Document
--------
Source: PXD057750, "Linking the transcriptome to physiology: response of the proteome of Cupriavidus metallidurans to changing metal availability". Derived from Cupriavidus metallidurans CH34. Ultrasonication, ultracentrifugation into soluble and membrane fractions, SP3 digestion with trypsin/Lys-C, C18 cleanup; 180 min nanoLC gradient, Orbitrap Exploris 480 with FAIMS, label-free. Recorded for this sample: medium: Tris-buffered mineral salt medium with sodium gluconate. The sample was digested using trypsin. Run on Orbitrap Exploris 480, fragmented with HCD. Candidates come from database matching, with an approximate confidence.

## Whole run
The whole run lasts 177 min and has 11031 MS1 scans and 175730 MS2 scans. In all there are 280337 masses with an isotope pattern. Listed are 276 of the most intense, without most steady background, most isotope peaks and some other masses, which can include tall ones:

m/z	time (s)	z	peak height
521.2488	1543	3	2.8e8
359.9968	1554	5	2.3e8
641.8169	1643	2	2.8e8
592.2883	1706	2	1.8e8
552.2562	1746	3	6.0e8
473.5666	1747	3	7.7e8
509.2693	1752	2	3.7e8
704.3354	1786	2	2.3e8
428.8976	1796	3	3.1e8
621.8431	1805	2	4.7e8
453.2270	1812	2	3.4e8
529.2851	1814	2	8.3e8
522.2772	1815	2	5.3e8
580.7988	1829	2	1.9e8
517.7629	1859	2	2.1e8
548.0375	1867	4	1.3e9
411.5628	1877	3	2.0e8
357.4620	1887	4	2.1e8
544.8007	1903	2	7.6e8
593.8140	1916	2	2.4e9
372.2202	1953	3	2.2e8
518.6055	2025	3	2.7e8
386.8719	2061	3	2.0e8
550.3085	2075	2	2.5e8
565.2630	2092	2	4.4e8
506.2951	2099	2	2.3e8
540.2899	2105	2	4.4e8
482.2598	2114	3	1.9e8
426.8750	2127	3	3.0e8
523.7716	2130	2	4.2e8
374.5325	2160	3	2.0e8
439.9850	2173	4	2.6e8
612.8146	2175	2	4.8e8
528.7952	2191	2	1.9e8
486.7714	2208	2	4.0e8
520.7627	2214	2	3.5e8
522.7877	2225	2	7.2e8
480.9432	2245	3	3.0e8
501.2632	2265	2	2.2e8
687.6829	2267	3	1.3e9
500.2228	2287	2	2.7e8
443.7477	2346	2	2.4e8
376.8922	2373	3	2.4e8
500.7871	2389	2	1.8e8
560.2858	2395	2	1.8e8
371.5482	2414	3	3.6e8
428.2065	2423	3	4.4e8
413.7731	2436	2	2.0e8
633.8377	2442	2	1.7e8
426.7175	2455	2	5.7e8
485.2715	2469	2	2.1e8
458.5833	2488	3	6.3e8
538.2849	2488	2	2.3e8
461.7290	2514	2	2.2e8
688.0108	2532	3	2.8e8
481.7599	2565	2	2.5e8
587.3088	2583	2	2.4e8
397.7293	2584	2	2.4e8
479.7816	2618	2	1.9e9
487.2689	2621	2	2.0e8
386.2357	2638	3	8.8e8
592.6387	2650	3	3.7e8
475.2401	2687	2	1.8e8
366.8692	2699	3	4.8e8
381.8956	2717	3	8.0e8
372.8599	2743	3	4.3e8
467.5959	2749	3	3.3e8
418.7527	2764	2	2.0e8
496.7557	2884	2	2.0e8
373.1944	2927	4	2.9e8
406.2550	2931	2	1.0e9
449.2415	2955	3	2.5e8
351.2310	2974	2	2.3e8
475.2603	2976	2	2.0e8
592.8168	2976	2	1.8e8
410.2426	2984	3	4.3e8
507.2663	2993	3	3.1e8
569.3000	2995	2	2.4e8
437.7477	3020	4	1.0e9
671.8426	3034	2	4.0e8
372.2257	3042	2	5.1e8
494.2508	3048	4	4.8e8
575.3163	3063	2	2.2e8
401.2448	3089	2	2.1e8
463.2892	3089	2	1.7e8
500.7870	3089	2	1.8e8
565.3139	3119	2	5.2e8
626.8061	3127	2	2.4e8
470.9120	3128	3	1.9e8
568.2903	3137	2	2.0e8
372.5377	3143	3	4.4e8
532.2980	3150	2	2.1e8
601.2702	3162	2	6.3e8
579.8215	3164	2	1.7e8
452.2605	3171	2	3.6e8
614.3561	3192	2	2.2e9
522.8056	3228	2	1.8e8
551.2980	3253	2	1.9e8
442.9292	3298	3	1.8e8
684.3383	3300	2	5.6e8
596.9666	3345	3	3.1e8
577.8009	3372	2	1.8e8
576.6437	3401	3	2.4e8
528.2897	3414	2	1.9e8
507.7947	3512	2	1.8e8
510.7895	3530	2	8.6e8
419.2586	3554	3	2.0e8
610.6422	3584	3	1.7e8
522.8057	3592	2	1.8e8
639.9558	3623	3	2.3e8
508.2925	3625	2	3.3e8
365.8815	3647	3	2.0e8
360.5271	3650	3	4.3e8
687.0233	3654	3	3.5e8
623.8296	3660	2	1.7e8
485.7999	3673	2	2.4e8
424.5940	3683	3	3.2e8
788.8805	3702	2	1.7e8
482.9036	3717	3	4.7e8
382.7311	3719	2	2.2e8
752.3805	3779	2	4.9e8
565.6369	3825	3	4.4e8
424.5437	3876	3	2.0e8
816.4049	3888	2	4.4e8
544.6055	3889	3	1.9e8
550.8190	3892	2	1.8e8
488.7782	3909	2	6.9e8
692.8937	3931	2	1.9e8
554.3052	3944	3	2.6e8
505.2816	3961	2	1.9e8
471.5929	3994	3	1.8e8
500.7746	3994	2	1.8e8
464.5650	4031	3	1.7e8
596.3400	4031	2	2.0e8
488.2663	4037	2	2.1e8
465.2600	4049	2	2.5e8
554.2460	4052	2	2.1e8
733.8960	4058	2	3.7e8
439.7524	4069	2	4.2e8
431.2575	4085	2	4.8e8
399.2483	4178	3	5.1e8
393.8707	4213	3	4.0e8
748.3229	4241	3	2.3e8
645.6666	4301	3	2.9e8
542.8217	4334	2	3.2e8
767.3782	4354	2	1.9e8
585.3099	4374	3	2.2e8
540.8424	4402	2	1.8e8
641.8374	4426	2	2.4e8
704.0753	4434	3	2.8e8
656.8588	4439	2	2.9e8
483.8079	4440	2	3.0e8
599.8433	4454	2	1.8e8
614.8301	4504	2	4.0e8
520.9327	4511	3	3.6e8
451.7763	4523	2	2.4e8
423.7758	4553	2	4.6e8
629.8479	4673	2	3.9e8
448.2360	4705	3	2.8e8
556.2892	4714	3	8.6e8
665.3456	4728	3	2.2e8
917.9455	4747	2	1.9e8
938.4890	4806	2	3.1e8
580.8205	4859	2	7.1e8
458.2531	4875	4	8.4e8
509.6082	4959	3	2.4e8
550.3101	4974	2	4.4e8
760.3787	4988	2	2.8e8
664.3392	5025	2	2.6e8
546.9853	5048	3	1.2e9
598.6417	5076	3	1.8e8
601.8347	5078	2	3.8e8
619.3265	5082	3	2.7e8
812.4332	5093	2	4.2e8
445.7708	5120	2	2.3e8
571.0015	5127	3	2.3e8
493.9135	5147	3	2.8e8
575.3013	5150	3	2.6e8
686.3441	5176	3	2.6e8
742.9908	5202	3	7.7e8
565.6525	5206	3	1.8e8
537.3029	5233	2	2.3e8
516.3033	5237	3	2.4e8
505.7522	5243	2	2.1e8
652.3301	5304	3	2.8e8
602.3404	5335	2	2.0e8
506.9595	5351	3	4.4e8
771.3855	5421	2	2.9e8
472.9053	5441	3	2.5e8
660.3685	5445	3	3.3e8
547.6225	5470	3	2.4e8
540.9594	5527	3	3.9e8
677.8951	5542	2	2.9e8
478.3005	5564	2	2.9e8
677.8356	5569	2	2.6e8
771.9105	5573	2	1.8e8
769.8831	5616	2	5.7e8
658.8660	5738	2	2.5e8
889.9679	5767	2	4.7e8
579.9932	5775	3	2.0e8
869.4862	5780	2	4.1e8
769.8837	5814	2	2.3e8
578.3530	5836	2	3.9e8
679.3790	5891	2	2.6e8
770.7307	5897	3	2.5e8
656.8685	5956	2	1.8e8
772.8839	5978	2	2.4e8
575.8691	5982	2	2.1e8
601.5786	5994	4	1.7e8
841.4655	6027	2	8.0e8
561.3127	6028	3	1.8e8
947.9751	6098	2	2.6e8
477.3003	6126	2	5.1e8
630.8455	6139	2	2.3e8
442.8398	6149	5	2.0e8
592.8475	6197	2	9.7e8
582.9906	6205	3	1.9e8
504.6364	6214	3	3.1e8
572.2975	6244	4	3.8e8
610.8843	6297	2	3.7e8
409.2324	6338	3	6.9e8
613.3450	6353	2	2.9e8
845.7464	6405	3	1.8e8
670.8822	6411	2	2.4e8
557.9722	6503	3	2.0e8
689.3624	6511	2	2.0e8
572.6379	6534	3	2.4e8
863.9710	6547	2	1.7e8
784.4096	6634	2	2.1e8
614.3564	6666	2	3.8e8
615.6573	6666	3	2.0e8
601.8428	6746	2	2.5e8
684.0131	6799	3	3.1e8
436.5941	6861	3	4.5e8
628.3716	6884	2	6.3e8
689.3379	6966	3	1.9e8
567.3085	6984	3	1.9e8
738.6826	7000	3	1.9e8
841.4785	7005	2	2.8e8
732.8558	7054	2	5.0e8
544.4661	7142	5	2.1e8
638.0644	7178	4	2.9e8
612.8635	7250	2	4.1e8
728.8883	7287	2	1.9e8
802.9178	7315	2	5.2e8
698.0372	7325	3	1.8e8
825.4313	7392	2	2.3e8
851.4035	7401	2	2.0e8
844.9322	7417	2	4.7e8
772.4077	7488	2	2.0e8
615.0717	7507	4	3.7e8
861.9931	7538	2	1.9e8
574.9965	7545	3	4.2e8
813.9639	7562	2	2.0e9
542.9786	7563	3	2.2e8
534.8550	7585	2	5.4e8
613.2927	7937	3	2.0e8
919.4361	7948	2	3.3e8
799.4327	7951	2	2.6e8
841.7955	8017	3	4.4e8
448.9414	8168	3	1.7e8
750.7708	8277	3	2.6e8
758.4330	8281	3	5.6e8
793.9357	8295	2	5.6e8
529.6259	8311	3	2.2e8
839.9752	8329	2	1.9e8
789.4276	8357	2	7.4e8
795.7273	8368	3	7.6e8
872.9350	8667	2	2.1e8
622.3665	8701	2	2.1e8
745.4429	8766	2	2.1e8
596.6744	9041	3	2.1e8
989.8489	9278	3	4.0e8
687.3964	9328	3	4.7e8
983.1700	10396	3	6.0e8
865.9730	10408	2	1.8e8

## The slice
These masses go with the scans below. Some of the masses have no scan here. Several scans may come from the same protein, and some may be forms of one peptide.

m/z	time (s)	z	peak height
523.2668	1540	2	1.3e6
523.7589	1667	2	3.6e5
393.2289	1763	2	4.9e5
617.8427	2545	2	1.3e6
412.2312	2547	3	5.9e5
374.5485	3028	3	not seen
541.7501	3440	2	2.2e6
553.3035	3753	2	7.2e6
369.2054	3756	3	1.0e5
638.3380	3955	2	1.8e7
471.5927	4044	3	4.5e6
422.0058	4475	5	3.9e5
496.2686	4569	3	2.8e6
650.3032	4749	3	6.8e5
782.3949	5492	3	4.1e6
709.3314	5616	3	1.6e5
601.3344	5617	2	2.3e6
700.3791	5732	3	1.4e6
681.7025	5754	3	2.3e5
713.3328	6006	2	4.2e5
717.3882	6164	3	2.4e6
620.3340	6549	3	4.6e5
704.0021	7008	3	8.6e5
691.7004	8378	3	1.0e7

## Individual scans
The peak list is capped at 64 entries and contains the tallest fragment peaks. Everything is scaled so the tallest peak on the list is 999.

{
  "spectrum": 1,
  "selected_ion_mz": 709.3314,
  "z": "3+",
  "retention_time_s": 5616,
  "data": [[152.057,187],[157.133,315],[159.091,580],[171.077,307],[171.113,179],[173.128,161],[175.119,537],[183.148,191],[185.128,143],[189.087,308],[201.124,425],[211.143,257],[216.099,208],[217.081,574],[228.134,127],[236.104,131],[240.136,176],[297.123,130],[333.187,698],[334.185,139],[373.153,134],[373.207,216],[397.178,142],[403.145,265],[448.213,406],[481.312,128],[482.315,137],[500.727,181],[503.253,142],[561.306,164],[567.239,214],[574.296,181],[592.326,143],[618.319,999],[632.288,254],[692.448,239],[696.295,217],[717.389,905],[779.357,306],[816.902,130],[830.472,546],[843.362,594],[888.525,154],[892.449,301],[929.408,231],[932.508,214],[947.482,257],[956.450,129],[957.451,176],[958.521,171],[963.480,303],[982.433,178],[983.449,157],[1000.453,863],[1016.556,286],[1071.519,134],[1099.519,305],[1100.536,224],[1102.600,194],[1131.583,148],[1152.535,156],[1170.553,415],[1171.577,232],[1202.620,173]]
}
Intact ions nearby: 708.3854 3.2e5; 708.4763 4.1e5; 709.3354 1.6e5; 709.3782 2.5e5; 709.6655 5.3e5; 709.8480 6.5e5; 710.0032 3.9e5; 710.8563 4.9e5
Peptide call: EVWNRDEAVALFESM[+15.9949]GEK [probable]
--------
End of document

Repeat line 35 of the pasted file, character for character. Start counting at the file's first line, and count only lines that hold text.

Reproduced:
374.5325	2160	3	2.0e8